Empie v. Medical Society Business Services Incorporated

Filing 40

ORDER, Defendant's Motion for Judgment on the Pleadings 33 is granted to the extent that Plaintiff's claim that Defendant violated 15 U.S.C. § 1692e(9) asserted in Count III is dismissed; Plaintiff's Motion for Partial Judgment on the Pleadings 29 is denied. Signed by Magistrate Judge Bridget S Bade on 10/9/14.(REW)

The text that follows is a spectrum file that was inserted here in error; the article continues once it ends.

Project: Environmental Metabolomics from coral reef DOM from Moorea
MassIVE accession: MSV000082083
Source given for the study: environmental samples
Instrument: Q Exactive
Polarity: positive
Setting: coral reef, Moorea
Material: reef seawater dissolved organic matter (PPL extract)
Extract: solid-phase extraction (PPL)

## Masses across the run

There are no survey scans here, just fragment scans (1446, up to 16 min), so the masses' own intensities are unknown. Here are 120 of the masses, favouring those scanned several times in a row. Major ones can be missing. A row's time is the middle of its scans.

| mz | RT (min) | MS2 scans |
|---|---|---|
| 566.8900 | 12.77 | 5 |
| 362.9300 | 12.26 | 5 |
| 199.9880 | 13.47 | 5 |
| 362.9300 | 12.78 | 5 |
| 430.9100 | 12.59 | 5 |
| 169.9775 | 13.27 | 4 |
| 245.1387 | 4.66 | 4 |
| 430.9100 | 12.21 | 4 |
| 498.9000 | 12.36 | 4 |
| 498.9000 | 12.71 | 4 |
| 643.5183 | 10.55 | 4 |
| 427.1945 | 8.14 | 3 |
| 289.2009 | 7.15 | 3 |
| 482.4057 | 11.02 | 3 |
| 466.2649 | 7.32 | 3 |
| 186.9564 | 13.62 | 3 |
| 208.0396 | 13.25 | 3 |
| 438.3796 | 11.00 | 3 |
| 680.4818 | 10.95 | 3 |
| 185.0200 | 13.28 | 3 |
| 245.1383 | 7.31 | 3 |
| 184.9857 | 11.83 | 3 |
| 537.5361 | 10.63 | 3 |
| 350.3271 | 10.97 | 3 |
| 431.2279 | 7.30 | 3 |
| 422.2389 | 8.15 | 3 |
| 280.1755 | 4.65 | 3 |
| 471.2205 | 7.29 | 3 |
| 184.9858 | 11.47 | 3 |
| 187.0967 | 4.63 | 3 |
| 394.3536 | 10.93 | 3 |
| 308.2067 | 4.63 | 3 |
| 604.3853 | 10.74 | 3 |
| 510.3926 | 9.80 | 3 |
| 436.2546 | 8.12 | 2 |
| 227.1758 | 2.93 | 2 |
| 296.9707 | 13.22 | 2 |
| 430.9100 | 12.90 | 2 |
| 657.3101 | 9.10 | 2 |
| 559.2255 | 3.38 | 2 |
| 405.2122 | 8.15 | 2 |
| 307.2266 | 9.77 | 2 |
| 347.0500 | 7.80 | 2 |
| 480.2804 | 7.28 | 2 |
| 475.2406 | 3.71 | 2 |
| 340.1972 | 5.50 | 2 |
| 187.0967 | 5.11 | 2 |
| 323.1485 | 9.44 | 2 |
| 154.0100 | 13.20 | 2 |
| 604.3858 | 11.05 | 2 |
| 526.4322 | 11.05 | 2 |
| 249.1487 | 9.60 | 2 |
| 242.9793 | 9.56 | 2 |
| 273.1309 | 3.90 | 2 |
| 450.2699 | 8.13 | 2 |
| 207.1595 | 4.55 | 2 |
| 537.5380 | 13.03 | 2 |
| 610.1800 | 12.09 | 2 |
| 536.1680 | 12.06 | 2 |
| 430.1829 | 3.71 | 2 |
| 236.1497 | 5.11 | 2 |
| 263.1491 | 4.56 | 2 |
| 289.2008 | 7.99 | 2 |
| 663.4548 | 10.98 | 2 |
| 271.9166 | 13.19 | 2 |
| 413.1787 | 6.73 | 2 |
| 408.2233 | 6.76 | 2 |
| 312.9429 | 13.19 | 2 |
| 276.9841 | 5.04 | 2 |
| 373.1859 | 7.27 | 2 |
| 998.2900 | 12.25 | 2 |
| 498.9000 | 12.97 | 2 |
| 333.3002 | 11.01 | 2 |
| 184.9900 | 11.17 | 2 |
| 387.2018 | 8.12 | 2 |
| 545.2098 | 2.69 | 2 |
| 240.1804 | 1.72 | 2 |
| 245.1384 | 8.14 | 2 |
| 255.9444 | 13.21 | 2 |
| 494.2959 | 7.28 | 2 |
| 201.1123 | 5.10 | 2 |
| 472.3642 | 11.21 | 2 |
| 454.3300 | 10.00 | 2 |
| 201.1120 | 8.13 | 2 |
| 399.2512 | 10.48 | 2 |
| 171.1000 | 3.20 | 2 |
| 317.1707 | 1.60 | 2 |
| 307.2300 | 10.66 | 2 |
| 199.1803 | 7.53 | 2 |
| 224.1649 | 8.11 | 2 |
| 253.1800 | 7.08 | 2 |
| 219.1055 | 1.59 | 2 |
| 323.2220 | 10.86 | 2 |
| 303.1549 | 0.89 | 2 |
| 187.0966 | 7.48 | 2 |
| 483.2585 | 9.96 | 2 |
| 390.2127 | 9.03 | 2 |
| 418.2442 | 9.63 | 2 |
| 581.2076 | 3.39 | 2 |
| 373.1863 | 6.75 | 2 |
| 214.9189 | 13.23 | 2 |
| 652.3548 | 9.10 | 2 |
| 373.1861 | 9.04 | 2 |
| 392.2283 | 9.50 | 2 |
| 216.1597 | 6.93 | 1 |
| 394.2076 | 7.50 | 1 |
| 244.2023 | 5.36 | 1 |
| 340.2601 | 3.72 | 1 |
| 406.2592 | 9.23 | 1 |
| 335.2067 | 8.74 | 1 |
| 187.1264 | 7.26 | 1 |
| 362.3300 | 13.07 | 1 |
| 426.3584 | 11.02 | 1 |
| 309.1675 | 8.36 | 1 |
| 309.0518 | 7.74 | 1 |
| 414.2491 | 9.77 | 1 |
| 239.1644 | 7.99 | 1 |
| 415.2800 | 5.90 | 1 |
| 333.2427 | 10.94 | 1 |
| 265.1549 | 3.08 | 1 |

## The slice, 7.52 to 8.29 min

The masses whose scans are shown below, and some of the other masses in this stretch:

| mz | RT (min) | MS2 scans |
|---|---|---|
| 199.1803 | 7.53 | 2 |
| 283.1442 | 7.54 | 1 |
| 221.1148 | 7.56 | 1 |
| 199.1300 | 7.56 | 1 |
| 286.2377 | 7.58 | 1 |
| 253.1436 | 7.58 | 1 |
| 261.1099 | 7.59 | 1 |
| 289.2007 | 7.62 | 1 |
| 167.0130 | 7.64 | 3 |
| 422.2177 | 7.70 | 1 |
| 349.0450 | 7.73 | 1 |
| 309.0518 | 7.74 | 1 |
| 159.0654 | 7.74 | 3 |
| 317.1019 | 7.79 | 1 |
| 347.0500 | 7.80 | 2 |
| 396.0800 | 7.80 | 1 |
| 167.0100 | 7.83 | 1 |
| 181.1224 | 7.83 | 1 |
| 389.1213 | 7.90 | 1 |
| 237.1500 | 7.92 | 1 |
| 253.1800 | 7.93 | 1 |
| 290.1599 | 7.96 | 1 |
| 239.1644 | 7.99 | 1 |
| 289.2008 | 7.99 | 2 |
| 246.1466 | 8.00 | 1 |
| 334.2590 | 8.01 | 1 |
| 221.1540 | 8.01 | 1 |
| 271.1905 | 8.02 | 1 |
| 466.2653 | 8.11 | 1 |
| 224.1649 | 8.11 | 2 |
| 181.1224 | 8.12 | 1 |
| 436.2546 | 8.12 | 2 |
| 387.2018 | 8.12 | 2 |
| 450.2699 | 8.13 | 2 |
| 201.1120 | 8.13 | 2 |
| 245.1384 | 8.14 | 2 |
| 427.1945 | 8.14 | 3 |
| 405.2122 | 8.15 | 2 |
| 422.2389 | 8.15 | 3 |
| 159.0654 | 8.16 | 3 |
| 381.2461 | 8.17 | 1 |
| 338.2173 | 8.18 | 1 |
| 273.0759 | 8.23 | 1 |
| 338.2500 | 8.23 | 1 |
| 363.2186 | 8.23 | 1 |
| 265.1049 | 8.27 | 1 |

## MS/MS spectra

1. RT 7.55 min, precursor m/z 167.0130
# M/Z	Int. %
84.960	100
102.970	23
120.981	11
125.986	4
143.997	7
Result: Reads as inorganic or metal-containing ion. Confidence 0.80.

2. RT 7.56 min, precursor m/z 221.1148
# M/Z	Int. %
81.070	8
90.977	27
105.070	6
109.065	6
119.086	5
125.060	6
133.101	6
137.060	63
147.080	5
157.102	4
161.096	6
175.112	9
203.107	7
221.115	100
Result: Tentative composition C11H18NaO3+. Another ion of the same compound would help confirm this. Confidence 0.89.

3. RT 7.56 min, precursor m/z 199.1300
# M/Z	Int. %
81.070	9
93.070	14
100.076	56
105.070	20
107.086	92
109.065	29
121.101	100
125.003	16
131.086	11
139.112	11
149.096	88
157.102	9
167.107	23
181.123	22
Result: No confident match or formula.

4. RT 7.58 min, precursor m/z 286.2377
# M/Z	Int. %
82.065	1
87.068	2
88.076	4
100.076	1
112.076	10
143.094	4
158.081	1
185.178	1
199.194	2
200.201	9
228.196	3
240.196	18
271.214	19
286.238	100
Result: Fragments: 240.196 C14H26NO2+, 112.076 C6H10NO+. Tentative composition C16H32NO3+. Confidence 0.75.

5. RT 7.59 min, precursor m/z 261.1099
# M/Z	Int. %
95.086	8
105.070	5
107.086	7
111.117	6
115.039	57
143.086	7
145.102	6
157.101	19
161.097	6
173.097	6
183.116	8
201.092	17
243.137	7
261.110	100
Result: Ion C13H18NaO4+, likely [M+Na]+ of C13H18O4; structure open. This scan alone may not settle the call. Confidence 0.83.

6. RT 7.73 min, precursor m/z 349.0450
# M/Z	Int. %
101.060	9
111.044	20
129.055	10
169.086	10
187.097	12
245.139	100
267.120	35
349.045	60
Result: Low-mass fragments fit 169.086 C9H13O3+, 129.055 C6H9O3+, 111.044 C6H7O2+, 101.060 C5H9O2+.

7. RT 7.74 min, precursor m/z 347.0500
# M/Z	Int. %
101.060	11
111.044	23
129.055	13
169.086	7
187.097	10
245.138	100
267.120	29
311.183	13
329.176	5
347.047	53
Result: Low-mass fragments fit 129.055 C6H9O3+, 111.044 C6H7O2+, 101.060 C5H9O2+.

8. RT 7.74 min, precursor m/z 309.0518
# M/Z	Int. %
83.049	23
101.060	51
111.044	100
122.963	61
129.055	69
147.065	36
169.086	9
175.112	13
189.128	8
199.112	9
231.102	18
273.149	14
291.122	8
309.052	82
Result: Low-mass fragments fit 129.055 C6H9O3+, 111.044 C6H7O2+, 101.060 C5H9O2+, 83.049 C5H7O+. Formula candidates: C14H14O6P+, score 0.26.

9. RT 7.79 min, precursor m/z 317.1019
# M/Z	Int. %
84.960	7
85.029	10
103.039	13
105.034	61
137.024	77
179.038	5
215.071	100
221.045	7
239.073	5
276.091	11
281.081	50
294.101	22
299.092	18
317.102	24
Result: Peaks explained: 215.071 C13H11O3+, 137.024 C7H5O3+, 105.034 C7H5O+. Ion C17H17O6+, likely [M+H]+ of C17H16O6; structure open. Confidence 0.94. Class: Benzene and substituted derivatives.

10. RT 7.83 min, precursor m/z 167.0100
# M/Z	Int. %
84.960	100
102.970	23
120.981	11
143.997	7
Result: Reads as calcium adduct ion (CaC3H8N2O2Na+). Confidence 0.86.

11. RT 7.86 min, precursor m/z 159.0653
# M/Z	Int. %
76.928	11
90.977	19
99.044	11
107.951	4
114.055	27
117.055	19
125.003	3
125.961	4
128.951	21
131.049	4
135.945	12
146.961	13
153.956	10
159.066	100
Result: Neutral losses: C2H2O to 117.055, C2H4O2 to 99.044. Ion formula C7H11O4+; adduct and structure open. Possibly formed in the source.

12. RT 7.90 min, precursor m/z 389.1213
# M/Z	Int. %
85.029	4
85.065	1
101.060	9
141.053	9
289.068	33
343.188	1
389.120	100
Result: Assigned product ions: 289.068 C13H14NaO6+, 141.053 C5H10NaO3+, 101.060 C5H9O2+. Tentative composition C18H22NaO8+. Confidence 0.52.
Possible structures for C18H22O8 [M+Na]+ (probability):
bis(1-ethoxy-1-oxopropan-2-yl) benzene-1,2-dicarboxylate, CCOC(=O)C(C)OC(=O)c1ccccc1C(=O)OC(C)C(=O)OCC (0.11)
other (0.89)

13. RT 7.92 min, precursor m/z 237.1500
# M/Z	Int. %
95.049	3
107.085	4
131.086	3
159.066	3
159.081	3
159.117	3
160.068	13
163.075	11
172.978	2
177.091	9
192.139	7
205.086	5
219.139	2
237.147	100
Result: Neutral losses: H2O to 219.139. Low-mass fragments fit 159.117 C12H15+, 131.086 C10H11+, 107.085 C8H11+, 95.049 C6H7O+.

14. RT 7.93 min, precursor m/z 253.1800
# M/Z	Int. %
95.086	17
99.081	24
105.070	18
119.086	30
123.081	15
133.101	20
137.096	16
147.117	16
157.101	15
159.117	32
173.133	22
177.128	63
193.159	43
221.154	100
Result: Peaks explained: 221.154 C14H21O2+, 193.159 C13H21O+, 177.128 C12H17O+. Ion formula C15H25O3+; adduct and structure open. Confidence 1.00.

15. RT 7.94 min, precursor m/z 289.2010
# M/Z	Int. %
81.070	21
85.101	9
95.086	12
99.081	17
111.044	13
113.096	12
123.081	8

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1 WO 2 3 4 5 6 IN THE UNITED STATES DISTRICT COURT 7 FOR THE DISTRICT OF ARIZONA 8 9 Aaron Empie, No. CV-13-02650-PHX-BSB Plaintiff, 10 11 v. 12 ORDER Medical Society Business Services Incorporated, 13 Defendant. 14 15 Plaintiff Aaron Empie (Empie or Plaintiff), and Defendant Medical Society 16 Business Services Incorporated (Defendant), have filed cross motions for partial 17 judgment on the pleadings, under Rule 12(c) of the Federal Rules of Civil Procedure, on 18 Count III of the Complaint in which Plaintiff alleges that Defendant violated section 19 § 1692e of the Fair Debt Collection Practices Act (FDCPA). (Docs. 29, 33.) As set 20 forth below, the Court denies Plaintiff’s motion and grants Defendant’s motion. 21 I. Judgment on the Pleadings Standard 22 Under Rule 12(c), a party may move for judgment on the pleadings “[a]fter the 23 pleadings are closed — but early enough not to delay trial.” Fed. R. Civ. P. 12(c) The 24 standard governing a Rule 12(c) motion for judgment on the pleadings is “functionally 25 identical” to that governing a Rule 12(b)(6) motion to dismiss for failure to state a claim. 26 Caffaso, .S. ex rel. v. Gen. Dynamics C4 Sys., Inc., 637 F.3d 1047, 1054-55 n.4 (9th Cir. 27 2011). 28 allegations as true, see Hal Roach Studios v. Richard Feiner & Co., Inc., 896 F.2d 1542, When analyzing a Rule 12(c) motion, the court accepts the nonmovant’s 1 1550 (9th Cir. 1989), and construes factual allegations in a complaint in the light most 2 favorable to the nonmovant. Fleming v. Pickard, 581 F.3d 922, 925 (9th Cir. 2009). 3 “Judgment on the pleadings under Rule 12(c) is proper when the moving party 4 establishes on the face of the pleadings that there is no material issue of fact and that the 5 moving party is entitled to judgment as a matter of law.” Jensen Family Farms, Inc. v. 6 Monterey Bay Unified Air Pollution Control Dist., 644 F.3d 934, 937 n.1 (9th Cir. 2011). 7 Although a court may not consider matters outside the pleadings in ruling on a Rule 12(c) 8 motion, a document is not considered “outside” the complaint if the complaint attaches 9 the document and if the authenticity of the document is not questioned. Cooper v. 10 Pickett, 137 F.3d 616, 622 (9th Cir. 1997). 11 II. The Fair Debt Collection Practices Act 12 The FDCPA is a remedial statute designed to “eliminate abusive debt collection 13 practices by debt collectors, to insure that those debt collectors who refrain from using 14 abusive debt collection practices are not competitively disadvantaged, and to promote 15 consistent State action to protect consumers against debt collection abuses.” 16 U.S.C. § 1692(e). 17 affirmative obligations and prohibiting abusive practices. See 15 U.S.C. §§ 1692 – 18 1692p. 15 The FDCPA regulates the conduct of debt collectors, imposing 19 The FDCPA does not ordinarily require proof of an intentional violation and is a 20 strict liability statute. See McCollough v. Johnson, Rodenburg & Lauinger, LLC, 637 21 F.3d 939, 948 (9th Cir. 2011). Moreover, even a single violation of the act is sufficient to 22 support liability. See Taylor v. Perrin, Landry, deLaunay & Durand, 103 F.3d 1232, 23 1238 (5th Cir. 1997). Although the Federal Trade Commission (FTC) is empowered to 24 enforce the FDCPA, 15 U.S.C. § 1692l, aggrieved individuals are also authorized to bring 25 suit under this statute. See Camacho v. Bridgeport Fin., Inc., 523 F.3d 973, 978 (9th Cir. 26 2008) (noting that the FDCPA is a fee shifting statute to encourage private enforcement 27 of the law). 28 -2- 1 To establish a violation of the FDCPA, a plaintiff must establish that (1) he is a 2 consumer as defined in 15 U.S.C. § 1692a(3); (2) the defendant is a debt collector as 3 defined in 15 U.S.C. § 1692a(6); and (3) the defendant engaged in any act or omission in 4 violation of the FDCPA. See Isham v. Gurstel, Staloch & Chargo, P.A., 738 F. Supp. 2d 5 986, 991-92 (D. Ariz. 2010) (discussing the FDCPA). The parties do not dispute that 6 Plaintiff is a consumer and that Defendant is a debt collector under the FDCPA. (Doc. 33 7 at 3.) However, as set forth below, the parties dispute whether Defendant’s conduct 8 violated the FDCPA. 9 III. Plaintiff’s § 1692e Claim — False or Misleading Representations 10 Plaintiff alleges that Defendant’s collection letters violated § 1692e, which 11 prohibits the “use [of] any false, deceptive, or misleading representation or means in 12 connection with the collection of any debt.” 15 U.S.C. § 1692e. That section includes a 13 non-exhaustive list of examples of proscribed conduct, including “the use or distribution 14 of any written communication which simulates or is falsely represented to be a document 15 authorized, issued, or approved by any court, official, or agency of the United States or 16 any State, or which creates a false impression as to its source, authorization, or approval.” 17 Id. at § 1692(e)(9). 18 Specifically, Plaintiff alleges that Defendant sent him debt collection letters from 19 the “Bureau of Medical Economics” and that these letters violated the FDCPA because 20 they would likely mislead the least sophisticated consumer to believe that Defendant was 21 affiliated with the government. (Doc. 1 at 6.) Plaintiff asserts that he is not arguing that 22 Defendant’s collection letters violated § 1692(e) “just because it calls itself the Bureau of 23 Medical Economics,” or “merely because its name has the word ‘bureau’ in it.” (Doc. 35 24 at 1 and 5.) Instead, Plaintiff argues that based on Defendant’s name, and the absence of 25 “any indication to alleviate the potential for misunderstanding,” the least sophisticated 26 debtor could conclude that the word “bureau” in Defendant’s name indicates affiliation 27 with the federal or a state government. (Doc. 29 at 5-8; Doc. 35 at 5.) 28 -3- 1 A. 2 “Whether conduct violates [§] 1692e . . . requires an objective analysis that takes 3 into account whether the ‘least sophisticated debtor would likely be misled by a 4 communication.’” Donohue v. Quick Collect, Inc., 592 F.3d 1027, 1030 (9th Cir. 2010) 5 (quoting Guerrero v. RJM Acquisitions LLC, 499 F.3d 926, 934 (9th Cir. 2007)); see also 6 Swanson v. S. Or. Credit Serv., Inc., 869 F.2d 1222, 1227 (9th Cir. 1988). In the Ninth 7 Circuit, a debt collector’s liability under § 1692e of the FDCPA is a question of law. 8 Terran v. Kaplan, 109 F.3d 1428, 1432 (9th Cir. 1997). The “least sophisticated debtor” 9 standard is “lower than simply examining whether particular language would deceive or 10 The “Least Sophisticated Debtor” Standard mislead a reasonable debtor.” Terran, 109 F.3d at 1432. 11 The standard is “designed to protect consumers of below average sophistication or 12 intelligence,” or those who are “uninformed or naive,” particularly when those 13 individuals are targeted by debt collectors. Duffy v. Landberg, 215 F.3d 871, 874-75 (8th 14 Cir. 2000) (internal quotation marks omitted). However, the standard also “preserv[es] a 15 quotient of reasonableness and presum[es] a basic level of understanding and willingness 16 to read with care.” Rosenau v. Unifund Corp., 539 F.3d 218, 221 (3d Cir. 2008) (internal 17 citation omitted). The FDCPA does not subject debt collectors to liability for “bizarre,” 18 “idiosyncratic,” or “peculiar” misinterpretations. Id. 19 B. Dictionary Definitions of “Bureau” 20 “A debt collection letter is deceptive when it can be reasonably read to have two 21 or more different meanings, one of which is inaccurate.” Gonzales v. Arrow Fin. Servs, 22 LLC, 660 F.3d 1055, 1062 (9th Cir. 2011) (citation omitted). 23 because the least sophisticated debtor could have perceived that the Bureau of Medical 24 Economics is affiliated with the government, the collection letters violated the FDCPA. 25 (Doc. 29 at 5-9.) To support his claim, Plaintiff cites dictionary definitions of the word 26 bureau and argues that bureau is defined as “a government department or part of a 27 government department in the U.S.” or “a division of a government department or an 28 independent administrative unit.” (Doc. 29 at 6.) -4- Plaintiff argues that 1 Defendant does not dispute that the word bureau can be associated with the 2 government (Doc. 33 at 7-8), but argues that bureau is also defined in the dictionary as 3 “an office for collecting or distributing news or information, coordinating work, or 4 performing specified services; agency” and that many other debt collection agencies use 5 the word bureau in their names. (Doc. 33 at 8.) The parties’ citations to different 6 dictionary definitions of the word “bureau” establish only that the word has various 7 common meanings and, therefore, these citations are not helpful in resolving the pending 8 motions. 9 C. Defendant’s Name Must be Considered in Context 10 Defendant also argues that Plaintiff’s focus on the definition of the word “bureau” 11 is overly narrow and asserts that the Court’s analysis should consider Defendant’s entire 12 name in the context of the challenged communications in which it appeared. (Doc. 33 at 13 5, Doc. 38 at 2.) The use of a particular name could violate § 1692e(9) “if the name 14 would cause the least sophisticated consumer erroneously to believe that the entity was a 15 governmental agency or law office . . . .” Johnson v. Statewide Collections, 778 P.2d 93, 16 103 (Wyo. 1989.) However, when determining whether a name is misleading because it 17 implies government involvement, courts typically consider the name as it appears in the 18 context of the communications with the debtor. See Floersheim v. F.T.C., 411 F.2d 874, 19 877 (9th Cir. 1969) (using Washington, D.C. as a return address and a font and format 20 that simulated government documents exploited consumers’ assumption that documents 21 from Washington, D.C. are from the United States government); Slough v. F.T.C., 396 22 F.2d 870 (5th Cir. 1968) (affirming the FTC’s ruling prohibiting a debt collector from 23 using the name “State Credit Control Board” and deceptive practices that created the 24 false impression that the debt collector was affiliated with the government);1 Gradisher v. 25 Check Enforcement Unit, Inc., 210 F. Supp. 2d 907, 914 (W.D. Mich. 2002) (finding a 26 27 28 1 law. Floersheim and Slough arose prior to the FDCPA, but interpreted analogous -5- 1 violation of § 1692e(9) when the defendant sent letters on Sheriff’s Department 2 letterhead and did not refer to a private company). 3 Thus, for example, in Adams v. First Fed. Credit Control, Inc., 1992 WL 131121 4 (N.D. Ohio May. 21, 1992), the court found a violation of § 1692e(9) based on the 5 defendant’s use of the word “federal” in its name and the style of its letters sent to the 6 plaintiff. The defendant’s name, First Federal Credit Control, was listed in bold type and 7 in capital letters at the top of each of the letters sent to the plaintiff. Id. at *1. There were 8 also eagle icons that resembled the seal of the United States on either side of the 9 defendant’s name. Id. Additionally, the letters did not provide any other information as 10 to whether the defendant was affiliated with any governmental entity. Id. The court 11 found that the use of the word federal in the letterhead “could easily create in the mind of 12 a consumer, even one who is not naïve, the perception that [the defendant was] related to 13 the federal government.” Id. at *2. The court further found that the placement of the 14 name between two eagle icons did “nothing to weaken that perception.” Id. The court 15 concluded that “using the word federal together with an icon similar to a governmental 16 insignia [was] an improper action for a debt collector” and violated § 1692e(9). Id. 17 In contrast to the defendant’s name in Adams, Defendant’s name, “Bureau of 18 Medical Economics,” does not directly refer to the federal or a state government. 19 Additionally, the letters do not contain any symbols that resemble government insignia. 20 (Doc. 1, Exs. A, C.) The letterhead on both letters lists Defendant’s name, its Phoenix 21 mailing address, its Phoenix telephone numbers, and an e-mail address with a .com (not a 22 .gov) domain name. (Id.) The body of the letters refer to a “medical creditor,” and state 23 that the letters are “from a debt collector and [are] an attempt to collect a debt.” (Id.) 24 Courts have found that “[e]ven an unsophisticated consumer would not equate 25 ‘debt collector’ with ‘federal government.’” Sullivan v. Credit Control Servs., 745 26 F. Supp. 2d 2, 10-11 (D. Mass. 2010) (finding no violation of § 1692e(9) when the 27 letterhead clearly identified the debt collector’s name, and contained the required FDCPA 28 language that the communication was from a debt collector). -6- Thus, Defendant’s 1 collection letters, which identify Defendant as a debt collector, do not imply that 2 Defendant is affiliated with the government. 3 Defendant’s name appeared, its use of the word bureau in its name would not cause the 4 least sophisticated debtor to erroneously believe that Defendant was affiliated with a 5 government agency or entity. Considering the context in which 6 As Defendant notes (Doc. 33 at 7), other courts have addressed similar issues 7 related to a debt collector’s name and found no violation of § 1692e(9). See DeSantis v. 8 Roz-ber, Inc., 51 F. Supp. 2d 244, 246-47 (E.D.N.Y. 1999) (holding that debtor could not 9 find that the use of the name “New Jersey Credit Collection Agency” was affiliated with 10 a government entity); Pettit v. Retrieval Masters Creditors Bureau, Inc., 42 F. Supp. 2d 11 797, 807 (N.D. Ill. 1999) (holding that use of word “national” did not suggest affiliation 12 with the United States government); Douyon v. NY Med. Health Care, P.C., 894 13 F. Supp. 2d 245, 260 (E.D.N.Y. 2012) (a business card that did not list any government 14 agency or entity and the title “financial crimes investigator” did not imply that defendant 15 worked for the government). 16 In contrast, Plaintiff relies on Dorner v. Commercial Trade Bureau of Cal., 2008 17 WL 1704137 (E.D. Ca. Apr. 10, 2008). In Dorner, the court found that the plaintiff’s 18 allegation that the defendant’s name, Commercial Trade Bureau of California, gave the 19 false impression that that debt collection company was in some way associated with the 20 State of California, was sufficient to state a claim for a violation of § 1692e(9) and to 21 defeat a 12(b)(6) motion to dismiss. Id. at *5-*6. The court in Dorner did not consider 22 whether the allegation that the defendant’s name used the word “bureau” stated a claim 23 under § 1692e(9), but rather considered whether the allegation that the defendant’s name 24 used the words “California” and “bureau” stated such a claim. Id. at * 1-*2. The court 25 explicitly declined to “judg[e] the merits of the case.” Id. at *5. Therefore, the Court 26 finds that Dorner is distinguishable and does not hold that the use of the word “bureau” 27 in a defendant’s name is sufficient to establish a violation of § 1692(e). 28 -7- 1 D. Defendant’s Use of the Word “Agency” in its Letters 2 Finally, Plaintiff argues that the use of word “agency” in Defendant’s March 5, 3 2013 collection letter was ambiguous and suggested a government affiliation. (Doc. 29 at 4 9.) The letter states that Defendant is a “fully licensed collection agency.” (Doc. 1, 5 Ex. C.) In Sullivan, the court rejected a similar argument. There, Plaintiff argued that the 6 use of the word “agency” in the defendant’s letters created the impression that the 7 defendant was affiliated with the government. The court found that the word agency 8 may, in some contexts, suggest an agency of the government. Sullivan, 745 F. Supp. 2d 9 at 9. However, the court also found that the word “agency” has multiple other meanings, 10 particularly in the context of debt collection. Id. The court explained that the term 11 “collection agency” is a term of art that usually refers to a “third-party that attempts to 12 collect a debt on behalf of (that is, as an ‘agent’ of) a creditor in return for a percentage of 13 the amount collected.” Id. Thus, the court concluded that it was not misleading for the 14 defendant to refer to itself as an agency when attempting to collect a debt. Here, as in 15 Sullivan, the Court finds that use of the word agency was not likely to mislead the least 16 sophisticated debtor. 17 IV. Conclusion 18 In summary, considering the context in which Defendant’s name appeared, the 19 least sophisticated debtor would not be misled by the word bureau in Defendant’s name. 20 The letters include an email address with a .com, not a .gov, domain name, the letters do 21 not contain any symbols that resemble government insignia, the letters do not refer to an 22 address that is commonly associated with the government, and the letters state that they 23 are from a debt collector to collect a debt. Accordingly, the Court grants Defendant’s 24 motion for judgment on the pleadings and dismisses Plaintiff’s claim under 15 25 U.S.C. § 1692e(9) in Count III of the Complaint, and denies Plaintiff’s motion for 26 judgment on the pleadings on that same claim. 27 28 -8- 1 Accordingly, 2 IT IS ORDERED that Defendant’s Motion for Judgment on the Pleadings 3 (Doc. 33) is GRANTED to the extent that Plaintiff’s claim that Defendant violated 15 4 U.S.C. § 1692e(9) asserted in Count III is DISMISSED.2 5 6 7 IT IS FURTHER ORDERED that Plaintiff’s Motion for Partial Judgment on the Pleadings (Doc. 29) is DENIED. Dated this 9th day of October, 2014. 8 9 10 11 12 13 14 15 16 17 18 19 20 21 22 23 24 25 26 27 28 2 In its response and cross-motion for summary judgment, Defendant asks the Court to dismiss Plaintiff’s claims under § 1692e and § 1692f asserted in Counts III and IV. (Doc. 33 at 9.) In its reply, Defendant clarifies that it seeks judgment on the pleadings on Count III, not Count IV. (Doc. 38 at 4.) -9-